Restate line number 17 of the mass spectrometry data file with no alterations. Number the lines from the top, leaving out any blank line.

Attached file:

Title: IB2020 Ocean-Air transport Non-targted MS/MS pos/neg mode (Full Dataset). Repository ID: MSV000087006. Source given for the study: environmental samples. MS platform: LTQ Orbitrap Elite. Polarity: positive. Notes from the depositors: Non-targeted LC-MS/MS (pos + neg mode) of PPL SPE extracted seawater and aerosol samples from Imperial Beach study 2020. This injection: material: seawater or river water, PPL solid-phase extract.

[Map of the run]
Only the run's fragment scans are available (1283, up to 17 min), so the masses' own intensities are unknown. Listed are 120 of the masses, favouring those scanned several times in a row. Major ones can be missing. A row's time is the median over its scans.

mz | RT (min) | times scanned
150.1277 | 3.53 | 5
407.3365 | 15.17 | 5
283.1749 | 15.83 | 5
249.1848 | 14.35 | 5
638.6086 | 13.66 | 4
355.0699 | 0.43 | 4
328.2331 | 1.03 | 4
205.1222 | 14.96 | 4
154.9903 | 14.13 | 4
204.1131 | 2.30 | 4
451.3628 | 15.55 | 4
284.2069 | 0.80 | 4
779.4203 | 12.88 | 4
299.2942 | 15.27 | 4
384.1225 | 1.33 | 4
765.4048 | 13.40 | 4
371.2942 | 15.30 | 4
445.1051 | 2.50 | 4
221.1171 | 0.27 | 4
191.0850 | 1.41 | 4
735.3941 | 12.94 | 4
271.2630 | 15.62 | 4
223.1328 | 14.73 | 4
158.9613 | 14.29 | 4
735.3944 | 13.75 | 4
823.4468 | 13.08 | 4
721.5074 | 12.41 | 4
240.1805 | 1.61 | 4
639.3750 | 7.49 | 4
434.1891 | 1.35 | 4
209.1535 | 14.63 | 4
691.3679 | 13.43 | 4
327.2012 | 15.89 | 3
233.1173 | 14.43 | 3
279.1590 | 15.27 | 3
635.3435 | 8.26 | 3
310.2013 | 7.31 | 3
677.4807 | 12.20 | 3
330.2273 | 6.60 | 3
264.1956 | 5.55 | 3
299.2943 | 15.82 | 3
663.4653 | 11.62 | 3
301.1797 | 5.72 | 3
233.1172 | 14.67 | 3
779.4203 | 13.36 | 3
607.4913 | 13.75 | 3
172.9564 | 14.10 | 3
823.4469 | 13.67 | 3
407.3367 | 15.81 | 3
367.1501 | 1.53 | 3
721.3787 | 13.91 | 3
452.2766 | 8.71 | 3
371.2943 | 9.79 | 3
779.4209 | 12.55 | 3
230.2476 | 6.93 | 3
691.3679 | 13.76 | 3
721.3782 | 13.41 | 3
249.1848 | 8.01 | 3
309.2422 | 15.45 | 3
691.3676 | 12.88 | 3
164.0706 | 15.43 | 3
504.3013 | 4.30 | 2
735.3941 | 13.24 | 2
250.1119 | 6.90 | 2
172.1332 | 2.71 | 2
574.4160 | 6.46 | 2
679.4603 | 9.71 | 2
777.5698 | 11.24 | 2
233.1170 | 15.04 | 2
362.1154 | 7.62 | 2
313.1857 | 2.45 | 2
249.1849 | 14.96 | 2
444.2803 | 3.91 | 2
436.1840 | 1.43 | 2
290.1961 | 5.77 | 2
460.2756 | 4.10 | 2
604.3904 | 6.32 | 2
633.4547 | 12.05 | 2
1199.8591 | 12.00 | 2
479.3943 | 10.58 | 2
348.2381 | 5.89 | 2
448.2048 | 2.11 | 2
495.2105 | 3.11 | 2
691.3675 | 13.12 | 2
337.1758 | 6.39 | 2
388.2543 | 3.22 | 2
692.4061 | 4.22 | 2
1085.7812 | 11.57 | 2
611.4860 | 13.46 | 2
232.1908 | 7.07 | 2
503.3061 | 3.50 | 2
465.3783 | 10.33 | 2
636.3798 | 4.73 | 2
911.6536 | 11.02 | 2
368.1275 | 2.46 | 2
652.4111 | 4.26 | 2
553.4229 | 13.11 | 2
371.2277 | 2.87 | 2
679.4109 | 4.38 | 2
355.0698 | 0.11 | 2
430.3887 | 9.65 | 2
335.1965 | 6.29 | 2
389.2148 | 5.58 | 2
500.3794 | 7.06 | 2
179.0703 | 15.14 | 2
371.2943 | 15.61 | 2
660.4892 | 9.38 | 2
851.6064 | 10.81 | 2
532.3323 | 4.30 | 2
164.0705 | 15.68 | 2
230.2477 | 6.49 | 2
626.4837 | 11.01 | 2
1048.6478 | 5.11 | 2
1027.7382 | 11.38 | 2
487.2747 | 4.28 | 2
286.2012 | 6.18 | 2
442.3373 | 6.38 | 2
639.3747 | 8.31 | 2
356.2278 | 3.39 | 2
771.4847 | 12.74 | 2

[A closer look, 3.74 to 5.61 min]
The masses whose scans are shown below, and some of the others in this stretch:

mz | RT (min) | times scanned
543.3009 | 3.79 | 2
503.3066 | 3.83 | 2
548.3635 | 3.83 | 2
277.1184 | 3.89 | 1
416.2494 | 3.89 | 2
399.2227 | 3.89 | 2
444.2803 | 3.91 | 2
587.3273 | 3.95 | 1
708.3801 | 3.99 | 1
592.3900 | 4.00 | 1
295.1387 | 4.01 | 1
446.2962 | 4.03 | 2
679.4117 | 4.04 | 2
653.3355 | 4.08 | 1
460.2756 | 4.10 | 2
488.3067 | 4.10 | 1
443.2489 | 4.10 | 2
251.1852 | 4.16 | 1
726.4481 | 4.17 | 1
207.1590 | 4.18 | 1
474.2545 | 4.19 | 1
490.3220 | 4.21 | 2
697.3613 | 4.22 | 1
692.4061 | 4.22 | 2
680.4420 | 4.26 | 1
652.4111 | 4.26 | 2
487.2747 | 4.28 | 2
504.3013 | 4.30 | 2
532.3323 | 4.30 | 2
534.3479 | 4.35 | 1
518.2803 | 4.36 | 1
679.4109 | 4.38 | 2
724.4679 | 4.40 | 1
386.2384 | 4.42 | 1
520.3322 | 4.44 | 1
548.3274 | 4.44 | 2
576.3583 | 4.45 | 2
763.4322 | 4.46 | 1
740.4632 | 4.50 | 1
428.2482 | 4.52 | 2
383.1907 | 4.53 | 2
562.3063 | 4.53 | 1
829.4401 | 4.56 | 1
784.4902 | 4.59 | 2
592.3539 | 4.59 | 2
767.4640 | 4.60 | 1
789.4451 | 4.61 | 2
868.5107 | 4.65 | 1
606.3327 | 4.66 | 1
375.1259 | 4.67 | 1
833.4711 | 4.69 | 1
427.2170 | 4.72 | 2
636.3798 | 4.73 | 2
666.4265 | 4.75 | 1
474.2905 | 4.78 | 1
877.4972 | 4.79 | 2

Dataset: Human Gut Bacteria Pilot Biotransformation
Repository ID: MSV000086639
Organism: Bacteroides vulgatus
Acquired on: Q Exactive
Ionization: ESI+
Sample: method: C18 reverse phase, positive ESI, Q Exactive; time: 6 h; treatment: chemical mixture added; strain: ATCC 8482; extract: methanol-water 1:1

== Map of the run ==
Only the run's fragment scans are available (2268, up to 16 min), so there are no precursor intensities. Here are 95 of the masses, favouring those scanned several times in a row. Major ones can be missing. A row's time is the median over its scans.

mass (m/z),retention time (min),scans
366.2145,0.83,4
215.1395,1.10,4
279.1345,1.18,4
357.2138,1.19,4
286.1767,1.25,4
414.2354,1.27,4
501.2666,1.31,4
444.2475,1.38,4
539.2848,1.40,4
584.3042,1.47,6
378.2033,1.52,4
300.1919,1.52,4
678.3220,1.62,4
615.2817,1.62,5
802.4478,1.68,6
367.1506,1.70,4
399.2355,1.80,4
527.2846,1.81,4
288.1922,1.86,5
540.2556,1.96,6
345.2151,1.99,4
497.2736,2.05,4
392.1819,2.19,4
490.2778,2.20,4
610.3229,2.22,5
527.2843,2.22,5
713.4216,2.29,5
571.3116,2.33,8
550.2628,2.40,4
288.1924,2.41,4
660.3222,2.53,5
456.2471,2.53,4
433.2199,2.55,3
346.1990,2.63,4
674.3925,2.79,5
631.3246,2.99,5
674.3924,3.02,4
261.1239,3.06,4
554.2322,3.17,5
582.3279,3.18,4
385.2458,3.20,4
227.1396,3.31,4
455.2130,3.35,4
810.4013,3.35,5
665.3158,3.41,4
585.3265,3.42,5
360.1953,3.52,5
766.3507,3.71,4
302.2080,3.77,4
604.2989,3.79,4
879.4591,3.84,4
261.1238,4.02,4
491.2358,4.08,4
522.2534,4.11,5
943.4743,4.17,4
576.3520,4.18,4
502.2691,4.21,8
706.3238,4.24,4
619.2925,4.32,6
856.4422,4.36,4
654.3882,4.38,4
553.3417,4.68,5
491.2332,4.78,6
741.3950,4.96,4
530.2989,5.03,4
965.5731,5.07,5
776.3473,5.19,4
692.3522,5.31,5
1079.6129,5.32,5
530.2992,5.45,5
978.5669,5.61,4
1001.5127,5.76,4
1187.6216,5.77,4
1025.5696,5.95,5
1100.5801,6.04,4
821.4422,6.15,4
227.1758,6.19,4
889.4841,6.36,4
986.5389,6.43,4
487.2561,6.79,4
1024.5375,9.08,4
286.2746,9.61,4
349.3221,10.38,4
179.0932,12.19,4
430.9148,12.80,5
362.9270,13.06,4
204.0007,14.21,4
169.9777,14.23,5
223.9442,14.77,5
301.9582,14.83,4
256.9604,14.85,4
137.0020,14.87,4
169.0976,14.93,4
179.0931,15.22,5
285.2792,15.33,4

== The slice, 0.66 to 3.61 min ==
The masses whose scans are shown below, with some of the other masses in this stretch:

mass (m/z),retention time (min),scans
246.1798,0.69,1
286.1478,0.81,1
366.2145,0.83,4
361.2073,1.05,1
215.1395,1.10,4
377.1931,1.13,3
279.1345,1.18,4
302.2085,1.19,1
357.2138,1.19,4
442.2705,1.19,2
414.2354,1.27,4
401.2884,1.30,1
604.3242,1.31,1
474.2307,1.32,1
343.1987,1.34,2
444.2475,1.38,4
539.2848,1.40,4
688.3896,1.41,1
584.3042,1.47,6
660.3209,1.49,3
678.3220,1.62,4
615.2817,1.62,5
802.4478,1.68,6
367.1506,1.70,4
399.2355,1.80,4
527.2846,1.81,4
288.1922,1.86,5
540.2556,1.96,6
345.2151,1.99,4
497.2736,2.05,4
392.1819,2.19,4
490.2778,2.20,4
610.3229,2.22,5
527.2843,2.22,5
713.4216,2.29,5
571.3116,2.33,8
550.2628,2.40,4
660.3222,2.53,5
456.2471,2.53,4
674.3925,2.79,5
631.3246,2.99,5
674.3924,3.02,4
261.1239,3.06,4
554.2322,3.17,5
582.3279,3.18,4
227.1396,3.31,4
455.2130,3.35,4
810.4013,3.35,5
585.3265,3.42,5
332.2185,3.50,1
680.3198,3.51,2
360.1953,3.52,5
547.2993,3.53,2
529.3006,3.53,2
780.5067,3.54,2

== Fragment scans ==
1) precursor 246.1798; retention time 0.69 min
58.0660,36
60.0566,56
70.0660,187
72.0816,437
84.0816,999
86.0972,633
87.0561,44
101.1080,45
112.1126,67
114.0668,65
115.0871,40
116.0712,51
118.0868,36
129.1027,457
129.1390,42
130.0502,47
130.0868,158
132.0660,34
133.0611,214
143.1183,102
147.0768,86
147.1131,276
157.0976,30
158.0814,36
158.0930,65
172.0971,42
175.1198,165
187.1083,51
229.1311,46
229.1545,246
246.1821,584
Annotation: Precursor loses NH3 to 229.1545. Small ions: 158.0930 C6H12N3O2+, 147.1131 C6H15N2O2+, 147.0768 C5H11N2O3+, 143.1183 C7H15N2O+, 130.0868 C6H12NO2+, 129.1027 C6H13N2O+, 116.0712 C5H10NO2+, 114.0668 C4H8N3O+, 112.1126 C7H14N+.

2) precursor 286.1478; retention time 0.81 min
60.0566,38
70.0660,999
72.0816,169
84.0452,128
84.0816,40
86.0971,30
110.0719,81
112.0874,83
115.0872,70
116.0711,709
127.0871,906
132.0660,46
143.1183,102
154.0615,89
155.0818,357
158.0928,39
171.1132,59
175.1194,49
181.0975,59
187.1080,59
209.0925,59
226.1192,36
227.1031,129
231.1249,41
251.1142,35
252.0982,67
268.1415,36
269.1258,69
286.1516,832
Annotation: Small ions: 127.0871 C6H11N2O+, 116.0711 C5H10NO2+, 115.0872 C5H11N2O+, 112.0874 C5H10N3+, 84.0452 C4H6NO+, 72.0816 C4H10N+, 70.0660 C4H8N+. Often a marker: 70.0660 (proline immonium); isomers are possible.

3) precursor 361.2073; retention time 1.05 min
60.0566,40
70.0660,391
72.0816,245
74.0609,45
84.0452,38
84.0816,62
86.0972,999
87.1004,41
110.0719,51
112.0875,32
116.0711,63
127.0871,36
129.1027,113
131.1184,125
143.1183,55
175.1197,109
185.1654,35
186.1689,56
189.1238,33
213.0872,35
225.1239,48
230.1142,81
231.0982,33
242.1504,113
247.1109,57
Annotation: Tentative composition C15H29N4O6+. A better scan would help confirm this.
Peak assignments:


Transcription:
779.4203 | 12.88 | 4